Strategic Horizons: Planning the U.S. Military Response to Russian Revanchism

Strategic Horizons: Planning the U.S. Military Response to Russian Revanchism

When the Cold War ended, the days of imperial expansion seemed to go with it. No one expected the revanchism of bygone empires to affect, much less shape, the 21st-century global security system. But that is exactly what is happening. Al-Qaida is using the dream of a long-lost Arab empire to justify terrorism. China is yearning for territory it owned centuries ago and seems willing to use its rising economic and military power to regain it. And now Russia has joined the revanchists by invading Ukraine and seizing a large chunk of its territory. As a result, policymakers, military strategists and security specialists are dusting off old ideas about imperial revanchism and reconsidering how to stop it.

While Vladimir Putin’s desire to reconstitute the old czarist/communist Russian empire has been a wake-up call to the West, Russia has neither China’s economic power nor al-Qaida’s ideological appeal to fuel the rebuilding of its old empire. There are few if any angry young Russians willing to undertake terrorism on Putin’s behest. Nor can modern Russia call on a transnational communist movement like the Soviet Union could. Putin’s only proxies are the Russian speakers living in former parts of the empire and powerful criminal gangs with close ties to the Russian elite.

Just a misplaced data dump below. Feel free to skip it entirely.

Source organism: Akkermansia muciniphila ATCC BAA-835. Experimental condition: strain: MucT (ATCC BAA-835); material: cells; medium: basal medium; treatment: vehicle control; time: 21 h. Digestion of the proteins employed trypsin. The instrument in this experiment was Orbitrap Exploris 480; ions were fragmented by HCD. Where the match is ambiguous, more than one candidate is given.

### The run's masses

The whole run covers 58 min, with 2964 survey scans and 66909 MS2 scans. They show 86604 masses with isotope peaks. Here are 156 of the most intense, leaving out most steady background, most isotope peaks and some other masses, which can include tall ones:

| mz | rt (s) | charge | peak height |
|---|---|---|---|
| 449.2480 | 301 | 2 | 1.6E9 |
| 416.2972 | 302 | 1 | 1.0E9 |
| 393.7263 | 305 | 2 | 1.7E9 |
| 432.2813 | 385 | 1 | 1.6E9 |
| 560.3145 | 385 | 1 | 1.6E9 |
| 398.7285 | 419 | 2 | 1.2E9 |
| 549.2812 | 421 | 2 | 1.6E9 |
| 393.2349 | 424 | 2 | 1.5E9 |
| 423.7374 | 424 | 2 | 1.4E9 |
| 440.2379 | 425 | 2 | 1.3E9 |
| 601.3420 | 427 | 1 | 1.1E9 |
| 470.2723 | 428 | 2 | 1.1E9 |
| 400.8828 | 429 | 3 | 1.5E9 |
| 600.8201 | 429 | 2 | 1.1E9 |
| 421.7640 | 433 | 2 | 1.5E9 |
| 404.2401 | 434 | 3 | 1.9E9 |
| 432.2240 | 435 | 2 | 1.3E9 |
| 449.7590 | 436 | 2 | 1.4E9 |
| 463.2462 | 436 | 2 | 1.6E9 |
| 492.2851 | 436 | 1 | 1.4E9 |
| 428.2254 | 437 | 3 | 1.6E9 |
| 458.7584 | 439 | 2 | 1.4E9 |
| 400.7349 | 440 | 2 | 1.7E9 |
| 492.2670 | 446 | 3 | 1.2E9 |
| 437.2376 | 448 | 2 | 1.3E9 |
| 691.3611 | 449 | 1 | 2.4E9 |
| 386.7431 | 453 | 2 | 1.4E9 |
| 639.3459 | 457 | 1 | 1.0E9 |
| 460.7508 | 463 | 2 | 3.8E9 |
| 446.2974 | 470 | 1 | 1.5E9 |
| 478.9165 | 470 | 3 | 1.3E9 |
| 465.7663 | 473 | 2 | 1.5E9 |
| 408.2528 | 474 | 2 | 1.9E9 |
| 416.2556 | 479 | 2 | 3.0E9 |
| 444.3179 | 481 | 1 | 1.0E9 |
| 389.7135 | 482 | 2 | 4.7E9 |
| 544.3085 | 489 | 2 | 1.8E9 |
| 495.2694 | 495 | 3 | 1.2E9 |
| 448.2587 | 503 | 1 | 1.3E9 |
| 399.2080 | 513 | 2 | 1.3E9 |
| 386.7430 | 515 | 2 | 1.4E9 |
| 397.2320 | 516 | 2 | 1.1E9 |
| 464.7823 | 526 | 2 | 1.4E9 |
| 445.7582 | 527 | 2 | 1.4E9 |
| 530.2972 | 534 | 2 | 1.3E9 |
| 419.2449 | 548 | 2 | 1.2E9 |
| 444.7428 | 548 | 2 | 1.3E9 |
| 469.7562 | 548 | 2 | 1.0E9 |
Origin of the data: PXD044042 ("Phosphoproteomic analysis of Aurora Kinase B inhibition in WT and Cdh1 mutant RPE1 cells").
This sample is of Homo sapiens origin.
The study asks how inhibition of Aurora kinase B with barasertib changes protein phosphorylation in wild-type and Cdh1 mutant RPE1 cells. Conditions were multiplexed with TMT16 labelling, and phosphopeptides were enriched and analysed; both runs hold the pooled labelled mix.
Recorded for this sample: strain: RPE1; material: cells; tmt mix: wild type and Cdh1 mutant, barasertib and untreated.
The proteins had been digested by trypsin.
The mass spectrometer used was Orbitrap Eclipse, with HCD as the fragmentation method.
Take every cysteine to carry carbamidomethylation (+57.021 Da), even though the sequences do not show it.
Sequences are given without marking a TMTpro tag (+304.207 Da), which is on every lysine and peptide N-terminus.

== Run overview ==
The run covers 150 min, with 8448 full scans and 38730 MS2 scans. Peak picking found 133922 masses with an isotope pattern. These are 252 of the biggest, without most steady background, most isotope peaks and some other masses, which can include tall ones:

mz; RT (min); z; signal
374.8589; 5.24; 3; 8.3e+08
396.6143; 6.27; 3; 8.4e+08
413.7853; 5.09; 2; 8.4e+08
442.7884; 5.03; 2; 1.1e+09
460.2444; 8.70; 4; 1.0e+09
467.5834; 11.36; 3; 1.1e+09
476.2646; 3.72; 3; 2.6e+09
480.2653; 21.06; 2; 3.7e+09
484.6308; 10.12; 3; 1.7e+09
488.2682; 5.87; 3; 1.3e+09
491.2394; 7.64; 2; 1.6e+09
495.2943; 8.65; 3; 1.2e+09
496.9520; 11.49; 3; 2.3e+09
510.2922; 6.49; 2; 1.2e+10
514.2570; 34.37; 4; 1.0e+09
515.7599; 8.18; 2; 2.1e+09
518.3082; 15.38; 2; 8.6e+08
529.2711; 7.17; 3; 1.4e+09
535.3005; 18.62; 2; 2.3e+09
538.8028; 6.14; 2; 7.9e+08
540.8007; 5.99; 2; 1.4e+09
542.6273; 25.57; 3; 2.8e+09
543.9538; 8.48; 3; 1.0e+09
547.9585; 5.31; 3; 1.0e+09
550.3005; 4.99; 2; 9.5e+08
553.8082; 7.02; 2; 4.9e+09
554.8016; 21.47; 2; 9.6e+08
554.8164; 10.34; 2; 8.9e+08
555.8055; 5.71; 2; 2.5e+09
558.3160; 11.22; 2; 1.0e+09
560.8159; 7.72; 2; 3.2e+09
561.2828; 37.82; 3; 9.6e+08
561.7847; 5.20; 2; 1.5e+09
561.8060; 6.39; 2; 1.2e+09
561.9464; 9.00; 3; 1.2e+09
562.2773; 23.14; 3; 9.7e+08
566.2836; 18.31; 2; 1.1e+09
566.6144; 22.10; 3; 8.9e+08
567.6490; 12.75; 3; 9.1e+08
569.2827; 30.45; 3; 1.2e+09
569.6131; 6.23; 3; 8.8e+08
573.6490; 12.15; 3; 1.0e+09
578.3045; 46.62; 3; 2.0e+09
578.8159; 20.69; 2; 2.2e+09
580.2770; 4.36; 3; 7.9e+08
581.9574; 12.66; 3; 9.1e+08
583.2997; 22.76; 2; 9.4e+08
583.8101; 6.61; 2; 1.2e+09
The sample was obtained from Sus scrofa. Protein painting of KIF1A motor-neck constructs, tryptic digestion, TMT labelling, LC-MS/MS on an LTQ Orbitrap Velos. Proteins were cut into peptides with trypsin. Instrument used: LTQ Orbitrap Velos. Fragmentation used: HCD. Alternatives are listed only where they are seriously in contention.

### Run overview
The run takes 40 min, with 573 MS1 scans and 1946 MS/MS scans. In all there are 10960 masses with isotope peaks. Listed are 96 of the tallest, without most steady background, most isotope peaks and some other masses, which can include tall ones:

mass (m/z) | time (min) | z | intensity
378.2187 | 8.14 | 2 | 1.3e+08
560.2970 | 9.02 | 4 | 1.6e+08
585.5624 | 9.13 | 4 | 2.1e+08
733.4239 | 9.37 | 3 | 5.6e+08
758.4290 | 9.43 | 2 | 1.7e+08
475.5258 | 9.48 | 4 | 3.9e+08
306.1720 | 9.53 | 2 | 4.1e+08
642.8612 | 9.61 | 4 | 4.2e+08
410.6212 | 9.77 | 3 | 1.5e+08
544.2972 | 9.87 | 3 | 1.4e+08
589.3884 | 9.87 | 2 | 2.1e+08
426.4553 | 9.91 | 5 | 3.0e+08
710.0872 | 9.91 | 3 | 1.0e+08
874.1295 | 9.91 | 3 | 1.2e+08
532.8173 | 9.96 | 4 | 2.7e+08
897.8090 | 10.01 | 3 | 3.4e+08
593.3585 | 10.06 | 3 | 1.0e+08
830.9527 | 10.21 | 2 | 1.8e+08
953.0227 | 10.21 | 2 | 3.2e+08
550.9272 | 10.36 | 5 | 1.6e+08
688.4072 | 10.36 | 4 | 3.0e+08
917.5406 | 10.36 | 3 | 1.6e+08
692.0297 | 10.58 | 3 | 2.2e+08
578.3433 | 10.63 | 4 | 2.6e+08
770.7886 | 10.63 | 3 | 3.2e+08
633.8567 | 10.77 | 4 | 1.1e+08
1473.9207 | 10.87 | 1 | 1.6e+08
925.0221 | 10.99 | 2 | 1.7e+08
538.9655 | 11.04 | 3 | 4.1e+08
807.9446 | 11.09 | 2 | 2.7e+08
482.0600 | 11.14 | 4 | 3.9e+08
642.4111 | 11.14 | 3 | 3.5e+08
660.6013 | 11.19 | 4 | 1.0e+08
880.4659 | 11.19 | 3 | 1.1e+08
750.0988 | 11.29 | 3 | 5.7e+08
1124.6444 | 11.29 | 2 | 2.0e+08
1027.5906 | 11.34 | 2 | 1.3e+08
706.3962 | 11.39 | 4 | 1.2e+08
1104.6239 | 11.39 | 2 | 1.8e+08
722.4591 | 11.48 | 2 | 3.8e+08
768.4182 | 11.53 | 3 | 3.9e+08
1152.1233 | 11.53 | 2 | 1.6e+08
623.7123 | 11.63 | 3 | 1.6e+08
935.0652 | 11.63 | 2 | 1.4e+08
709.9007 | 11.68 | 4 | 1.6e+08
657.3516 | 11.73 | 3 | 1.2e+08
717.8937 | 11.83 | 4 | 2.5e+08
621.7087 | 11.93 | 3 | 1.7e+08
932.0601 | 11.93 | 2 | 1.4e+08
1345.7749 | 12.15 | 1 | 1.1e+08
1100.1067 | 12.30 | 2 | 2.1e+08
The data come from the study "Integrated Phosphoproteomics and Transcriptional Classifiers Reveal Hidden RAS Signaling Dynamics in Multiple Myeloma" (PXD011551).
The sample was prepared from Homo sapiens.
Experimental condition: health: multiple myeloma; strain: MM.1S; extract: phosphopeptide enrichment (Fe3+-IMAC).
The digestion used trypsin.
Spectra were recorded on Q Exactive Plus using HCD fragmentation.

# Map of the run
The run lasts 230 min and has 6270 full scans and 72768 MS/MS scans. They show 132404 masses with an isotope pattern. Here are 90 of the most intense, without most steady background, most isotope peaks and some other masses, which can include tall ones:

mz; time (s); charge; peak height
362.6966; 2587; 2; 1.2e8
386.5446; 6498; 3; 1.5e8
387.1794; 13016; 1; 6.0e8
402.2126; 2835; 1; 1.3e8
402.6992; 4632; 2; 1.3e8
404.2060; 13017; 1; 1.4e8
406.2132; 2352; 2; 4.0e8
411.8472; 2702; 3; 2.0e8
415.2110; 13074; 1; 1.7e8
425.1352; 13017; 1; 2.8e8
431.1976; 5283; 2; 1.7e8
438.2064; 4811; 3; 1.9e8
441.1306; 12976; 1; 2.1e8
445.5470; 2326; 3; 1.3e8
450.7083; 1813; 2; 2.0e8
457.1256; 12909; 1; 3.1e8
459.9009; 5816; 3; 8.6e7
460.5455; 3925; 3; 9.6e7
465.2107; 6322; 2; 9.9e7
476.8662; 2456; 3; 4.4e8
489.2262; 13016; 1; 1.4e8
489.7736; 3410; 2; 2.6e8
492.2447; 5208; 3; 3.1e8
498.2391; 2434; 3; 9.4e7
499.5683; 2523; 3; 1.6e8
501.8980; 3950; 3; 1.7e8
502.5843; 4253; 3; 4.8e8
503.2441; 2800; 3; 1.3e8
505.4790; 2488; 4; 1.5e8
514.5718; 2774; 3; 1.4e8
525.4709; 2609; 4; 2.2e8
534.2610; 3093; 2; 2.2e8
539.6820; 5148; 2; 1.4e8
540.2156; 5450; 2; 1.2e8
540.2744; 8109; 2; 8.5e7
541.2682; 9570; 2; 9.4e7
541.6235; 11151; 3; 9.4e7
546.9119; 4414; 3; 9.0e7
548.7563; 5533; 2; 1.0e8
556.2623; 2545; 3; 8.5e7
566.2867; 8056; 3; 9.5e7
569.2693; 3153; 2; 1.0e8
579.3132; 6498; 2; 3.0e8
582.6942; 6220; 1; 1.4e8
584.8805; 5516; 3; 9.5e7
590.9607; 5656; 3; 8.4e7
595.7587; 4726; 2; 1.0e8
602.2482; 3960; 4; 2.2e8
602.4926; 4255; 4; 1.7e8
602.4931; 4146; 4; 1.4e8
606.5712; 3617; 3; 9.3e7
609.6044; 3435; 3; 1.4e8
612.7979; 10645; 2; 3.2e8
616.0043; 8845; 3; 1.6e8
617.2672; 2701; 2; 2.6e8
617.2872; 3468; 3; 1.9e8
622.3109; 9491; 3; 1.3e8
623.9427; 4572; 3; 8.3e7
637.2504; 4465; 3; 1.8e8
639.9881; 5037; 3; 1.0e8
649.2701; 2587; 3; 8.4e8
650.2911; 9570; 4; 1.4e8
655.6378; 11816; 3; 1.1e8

Still, Putin remains, in former Secretary of State Madeleine Albright’s words, the “ultimate revisionist,” obsessed with reversing the dismantling of the Soviet empire. Even before Moscow has fully digested Crimea, NATO officials are warning of a Russian military build-up that may portend further aggression, possibly a move into eastern Ukraine or Moldova’s Transnistria region.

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